That might be refreshing to some who have grown tired of the humor normally displayed by Marvel heroes, but for those who enjoy it, Jackson is there to deliver in a co-starring role that tells us much more about the history of the intrepid super spy, who was responsible for putting together the Avengers.
Also on hand is Goose, the orange scene-stealing tabby, which is more than it seems. His name has to be a tip of the hat to the lovable but tragic Anthony Edwards’ character in “Top Gun,” since he’s found on an Air Force base.
Likewise Ben Mendelsohn shines in his performance as the Skull leader, whose mission to Earth is double-sided, and Law and Bening add heft in their performances as Vers’ mentors. Lashana Lynch stands out as Maria Rambeau, a friend of Vers.
If you’re a fan of the Marvel movies, this film does add information to flesh out characters like Fury and offers background that brings new light to movies like “Avengers” from 2012 and likely sets up some angles for “Avengers: Endgame,” which opens April 26, although the latter is speculation on my part.
The film does have a mid-credit scene that is “Avengers: Endgame” oriented, and a post-credit scene that is more of a laugher.
For me, the film fits squarely in the middle of the 20 plus Marvel movies that have been released so far. It wouldn’t make my top seven or eight, but it would fall somewhere after that.
(PG-13) 2 hr. 4 min.
The Hunchback of Notre Dame (1939)
It must be French lit day Monday on Turner Classic Movies with the 1935 version of “The Three Musketeers” at 1 p.m. (CT), followed at 3 p.m. by the 1939 version of “The Hunchback of Notre Dame.”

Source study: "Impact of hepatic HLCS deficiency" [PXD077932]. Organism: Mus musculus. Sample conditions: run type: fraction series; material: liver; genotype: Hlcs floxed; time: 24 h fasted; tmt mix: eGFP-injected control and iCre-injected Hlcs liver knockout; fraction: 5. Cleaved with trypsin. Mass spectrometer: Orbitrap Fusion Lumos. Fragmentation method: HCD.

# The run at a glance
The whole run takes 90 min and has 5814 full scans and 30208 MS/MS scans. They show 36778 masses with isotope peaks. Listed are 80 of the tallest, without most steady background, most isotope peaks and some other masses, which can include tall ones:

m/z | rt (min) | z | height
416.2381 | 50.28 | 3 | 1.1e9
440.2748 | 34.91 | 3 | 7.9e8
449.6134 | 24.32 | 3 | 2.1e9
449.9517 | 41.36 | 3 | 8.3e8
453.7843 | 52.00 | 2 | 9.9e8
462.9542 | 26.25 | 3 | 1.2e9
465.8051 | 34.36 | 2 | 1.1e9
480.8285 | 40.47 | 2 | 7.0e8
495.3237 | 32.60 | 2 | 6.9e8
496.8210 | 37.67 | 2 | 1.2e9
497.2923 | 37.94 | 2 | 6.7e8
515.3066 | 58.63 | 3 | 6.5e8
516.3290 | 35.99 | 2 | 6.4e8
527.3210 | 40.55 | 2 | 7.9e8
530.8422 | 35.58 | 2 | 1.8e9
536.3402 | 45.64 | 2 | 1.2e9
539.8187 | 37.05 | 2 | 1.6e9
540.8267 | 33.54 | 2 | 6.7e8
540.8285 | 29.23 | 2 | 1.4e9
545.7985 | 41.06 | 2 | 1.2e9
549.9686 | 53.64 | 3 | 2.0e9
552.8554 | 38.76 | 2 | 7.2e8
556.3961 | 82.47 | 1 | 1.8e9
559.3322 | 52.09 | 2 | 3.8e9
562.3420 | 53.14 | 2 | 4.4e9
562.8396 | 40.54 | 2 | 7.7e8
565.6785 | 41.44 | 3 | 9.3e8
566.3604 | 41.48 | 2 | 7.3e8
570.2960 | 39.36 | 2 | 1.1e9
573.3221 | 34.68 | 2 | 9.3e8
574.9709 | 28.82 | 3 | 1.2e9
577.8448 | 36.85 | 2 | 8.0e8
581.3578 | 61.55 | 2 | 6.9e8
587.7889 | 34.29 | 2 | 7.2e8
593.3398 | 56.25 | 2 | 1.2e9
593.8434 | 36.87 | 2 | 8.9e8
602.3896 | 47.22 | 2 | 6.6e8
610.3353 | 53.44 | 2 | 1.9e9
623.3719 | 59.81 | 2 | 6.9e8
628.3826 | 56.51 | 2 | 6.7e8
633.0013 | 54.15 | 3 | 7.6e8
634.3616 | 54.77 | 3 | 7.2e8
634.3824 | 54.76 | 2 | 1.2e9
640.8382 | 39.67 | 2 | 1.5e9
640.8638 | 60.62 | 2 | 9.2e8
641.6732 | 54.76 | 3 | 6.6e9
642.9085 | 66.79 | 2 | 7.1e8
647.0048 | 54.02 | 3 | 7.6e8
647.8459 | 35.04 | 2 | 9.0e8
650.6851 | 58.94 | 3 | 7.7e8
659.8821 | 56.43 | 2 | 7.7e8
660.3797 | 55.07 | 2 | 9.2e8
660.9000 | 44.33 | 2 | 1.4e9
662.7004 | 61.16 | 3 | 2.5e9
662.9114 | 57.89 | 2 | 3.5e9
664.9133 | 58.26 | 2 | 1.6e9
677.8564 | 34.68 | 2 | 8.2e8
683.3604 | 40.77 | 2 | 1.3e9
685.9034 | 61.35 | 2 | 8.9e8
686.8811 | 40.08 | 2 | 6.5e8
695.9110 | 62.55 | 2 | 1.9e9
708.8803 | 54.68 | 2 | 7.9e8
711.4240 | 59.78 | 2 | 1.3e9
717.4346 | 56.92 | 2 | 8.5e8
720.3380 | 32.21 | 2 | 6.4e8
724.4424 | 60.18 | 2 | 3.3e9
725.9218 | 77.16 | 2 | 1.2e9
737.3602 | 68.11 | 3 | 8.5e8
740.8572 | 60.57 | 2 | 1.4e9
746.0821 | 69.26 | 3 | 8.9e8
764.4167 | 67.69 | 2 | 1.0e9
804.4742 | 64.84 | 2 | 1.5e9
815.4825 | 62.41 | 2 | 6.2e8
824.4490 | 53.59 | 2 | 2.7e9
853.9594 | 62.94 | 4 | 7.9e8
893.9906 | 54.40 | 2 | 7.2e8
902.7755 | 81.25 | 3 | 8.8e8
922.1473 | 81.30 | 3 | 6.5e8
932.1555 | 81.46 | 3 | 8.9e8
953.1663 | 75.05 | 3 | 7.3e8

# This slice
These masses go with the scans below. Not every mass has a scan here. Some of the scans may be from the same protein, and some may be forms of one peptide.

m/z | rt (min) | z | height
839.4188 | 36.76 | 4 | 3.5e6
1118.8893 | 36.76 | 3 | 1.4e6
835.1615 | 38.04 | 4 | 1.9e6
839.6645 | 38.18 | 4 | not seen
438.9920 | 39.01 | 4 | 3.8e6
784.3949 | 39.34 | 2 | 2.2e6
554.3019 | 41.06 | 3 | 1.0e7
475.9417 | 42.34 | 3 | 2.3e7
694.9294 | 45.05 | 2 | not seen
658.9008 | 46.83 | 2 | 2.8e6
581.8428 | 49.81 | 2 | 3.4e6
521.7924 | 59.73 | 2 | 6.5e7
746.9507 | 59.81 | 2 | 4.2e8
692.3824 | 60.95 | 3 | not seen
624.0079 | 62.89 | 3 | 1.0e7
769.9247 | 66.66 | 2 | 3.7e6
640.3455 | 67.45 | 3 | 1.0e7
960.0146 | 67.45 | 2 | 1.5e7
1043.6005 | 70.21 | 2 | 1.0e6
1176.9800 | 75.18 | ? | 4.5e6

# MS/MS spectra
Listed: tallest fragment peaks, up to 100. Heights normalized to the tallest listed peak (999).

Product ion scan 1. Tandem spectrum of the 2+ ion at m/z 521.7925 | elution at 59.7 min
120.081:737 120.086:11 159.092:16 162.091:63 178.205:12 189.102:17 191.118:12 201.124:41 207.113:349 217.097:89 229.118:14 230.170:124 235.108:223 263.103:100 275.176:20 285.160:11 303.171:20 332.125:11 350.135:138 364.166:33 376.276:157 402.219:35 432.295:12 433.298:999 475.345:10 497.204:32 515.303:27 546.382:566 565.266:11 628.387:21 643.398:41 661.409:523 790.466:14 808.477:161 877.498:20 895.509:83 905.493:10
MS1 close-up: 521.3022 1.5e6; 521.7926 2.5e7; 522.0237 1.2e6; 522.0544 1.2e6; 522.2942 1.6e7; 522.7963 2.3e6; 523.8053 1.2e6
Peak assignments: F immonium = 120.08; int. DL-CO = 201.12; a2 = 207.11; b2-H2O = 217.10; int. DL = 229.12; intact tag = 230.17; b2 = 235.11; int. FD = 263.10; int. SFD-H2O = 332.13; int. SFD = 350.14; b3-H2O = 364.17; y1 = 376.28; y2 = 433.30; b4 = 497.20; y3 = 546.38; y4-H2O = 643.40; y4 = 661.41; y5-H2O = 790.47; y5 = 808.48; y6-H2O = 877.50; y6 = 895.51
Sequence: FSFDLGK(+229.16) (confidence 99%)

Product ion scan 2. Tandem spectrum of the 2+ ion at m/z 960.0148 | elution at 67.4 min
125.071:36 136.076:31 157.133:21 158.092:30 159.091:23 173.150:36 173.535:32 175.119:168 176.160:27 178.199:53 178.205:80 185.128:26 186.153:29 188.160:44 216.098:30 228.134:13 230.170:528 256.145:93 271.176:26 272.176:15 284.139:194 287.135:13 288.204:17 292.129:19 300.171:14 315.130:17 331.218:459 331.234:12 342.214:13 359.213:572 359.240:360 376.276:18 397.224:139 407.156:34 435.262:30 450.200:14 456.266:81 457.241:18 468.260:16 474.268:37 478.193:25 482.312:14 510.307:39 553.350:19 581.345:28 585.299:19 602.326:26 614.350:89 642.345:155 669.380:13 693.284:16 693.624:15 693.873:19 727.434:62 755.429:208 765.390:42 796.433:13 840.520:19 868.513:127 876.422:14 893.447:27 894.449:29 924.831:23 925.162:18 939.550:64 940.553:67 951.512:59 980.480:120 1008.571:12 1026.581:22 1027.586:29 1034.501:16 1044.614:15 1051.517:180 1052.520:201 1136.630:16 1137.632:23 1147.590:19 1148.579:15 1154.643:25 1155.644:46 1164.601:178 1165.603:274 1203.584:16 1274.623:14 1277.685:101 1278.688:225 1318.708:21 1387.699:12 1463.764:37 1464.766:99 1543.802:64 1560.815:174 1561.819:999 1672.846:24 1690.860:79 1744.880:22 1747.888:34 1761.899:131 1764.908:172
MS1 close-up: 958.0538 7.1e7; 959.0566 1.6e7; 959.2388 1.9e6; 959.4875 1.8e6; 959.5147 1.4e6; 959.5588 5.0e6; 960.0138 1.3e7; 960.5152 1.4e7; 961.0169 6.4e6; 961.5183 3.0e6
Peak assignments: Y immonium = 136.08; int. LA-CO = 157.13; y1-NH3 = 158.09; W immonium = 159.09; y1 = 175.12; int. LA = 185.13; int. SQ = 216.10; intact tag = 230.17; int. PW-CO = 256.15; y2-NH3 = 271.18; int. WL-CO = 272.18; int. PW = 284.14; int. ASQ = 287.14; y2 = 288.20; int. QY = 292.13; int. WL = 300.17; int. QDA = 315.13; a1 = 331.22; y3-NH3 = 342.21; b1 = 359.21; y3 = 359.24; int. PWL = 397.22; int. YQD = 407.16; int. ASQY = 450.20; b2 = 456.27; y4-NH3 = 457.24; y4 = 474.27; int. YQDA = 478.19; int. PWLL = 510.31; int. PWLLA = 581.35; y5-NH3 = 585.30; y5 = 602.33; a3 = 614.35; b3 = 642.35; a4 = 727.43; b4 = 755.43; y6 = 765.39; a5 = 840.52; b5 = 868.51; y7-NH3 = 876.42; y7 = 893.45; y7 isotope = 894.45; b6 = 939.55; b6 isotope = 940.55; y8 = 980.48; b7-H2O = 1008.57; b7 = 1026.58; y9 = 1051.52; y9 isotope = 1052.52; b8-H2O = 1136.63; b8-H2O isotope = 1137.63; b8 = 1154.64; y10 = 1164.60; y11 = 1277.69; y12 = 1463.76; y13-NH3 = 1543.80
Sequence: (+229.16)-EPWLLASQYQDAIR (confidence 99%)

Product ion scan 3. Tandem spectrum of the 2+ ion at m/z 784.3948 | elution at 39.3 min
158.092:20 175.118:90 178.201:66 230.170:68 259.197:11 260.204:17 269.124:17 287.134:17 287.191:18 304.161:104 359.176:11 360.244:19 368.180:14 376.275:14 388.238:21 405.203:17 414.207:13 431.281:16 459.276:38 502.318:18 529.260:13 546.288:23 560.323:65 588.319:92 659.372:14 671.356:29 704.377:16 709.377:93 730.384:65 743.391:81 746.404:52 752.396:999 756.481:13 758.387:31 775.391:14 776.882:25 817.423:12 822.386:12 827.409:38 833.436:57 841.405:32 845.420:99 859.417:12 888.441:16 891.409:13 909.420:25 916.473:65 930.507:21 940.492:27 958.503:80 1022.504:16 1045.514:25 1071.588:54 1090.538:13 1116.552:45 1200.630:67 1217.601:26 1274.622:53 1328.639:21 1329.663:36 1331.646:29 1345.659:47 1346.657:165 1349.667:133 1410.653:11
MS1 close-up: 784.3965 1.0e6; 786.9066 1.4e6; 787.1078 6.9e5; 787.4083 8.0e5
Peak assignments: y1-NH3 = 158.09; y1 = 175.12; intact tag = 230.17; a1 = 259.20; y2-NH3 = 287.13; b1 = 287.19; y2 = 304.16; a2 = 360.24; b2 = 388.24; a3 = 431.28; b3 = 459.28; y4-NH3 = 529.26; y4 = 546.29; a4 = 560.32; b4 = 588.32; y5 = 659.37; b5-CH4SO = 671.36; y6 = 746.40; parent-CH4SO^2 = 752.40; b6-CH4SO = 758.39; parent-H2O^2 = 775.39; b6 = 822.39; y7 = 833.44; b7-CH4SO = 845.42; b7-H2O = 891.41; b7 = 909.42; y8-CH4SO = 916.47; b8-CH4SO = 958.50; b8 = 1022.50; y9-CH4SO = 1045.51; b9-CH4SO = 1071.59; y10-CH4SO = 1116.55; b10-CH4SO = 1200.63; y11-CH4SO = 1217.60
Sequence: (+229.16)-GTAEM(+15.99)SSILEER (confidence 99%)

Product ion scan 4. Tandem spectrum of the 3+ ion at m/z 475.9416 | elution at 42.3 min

The Musketeers always offer a rousing adventure, but of the two, “The Hunchback of Notre Dame” holds up better with outstanding performances by Charles Laughton as the mentally and physically disabled Quasimodo, Maureen O’Hara as the gypsy Esmerelda, and Sir Cedric Hardwicke as Jean Frollo.
The film was O’Hara’s first Hollywood movie. Laughton brought her from Ireland to be his co-star after being impressed by her work in Alfred Hitchcock’s “Jamaica Inn.”
O’Hara’s a stunning and fiesta beauty as always, and it’s easy to see why most of the male characters in the movie fall in love with her Esmerelda.
The heart of the film is Laughton’s turn as Quasimodo, and the compassion that Esmerelda showed his character, and the loyalty and love that her actions aroused in the lonely, tortured soul who knew little but scorn until she showed him kindness.
Laughton’s makeup is grotesque, but his performance shines through. Though not quite as poignant as Boris Karloff’s turn as the Frankenstein’s monster in 1931’s “Frankenstein,” it’s heartbreaking to watch Quasimodo fall in love and realize his feelings for Esmerelda won’t be reciprocated in the way he would like, but for him to still act as her protector.
Director William Dieterie shows great craft and command in constructing such a rich, lavish, and heartfelt story out of such an enormous production, the largest and most expensive for RKO up to that date.
Screenwriter Sonya Levine weaved current topics into the script adjusting the plight of the gypsies as an allegory for the persecution Jewish people were facing in Germany at the time as well as how the Nazis used propaganda as a means of building support and discrediting the Allies.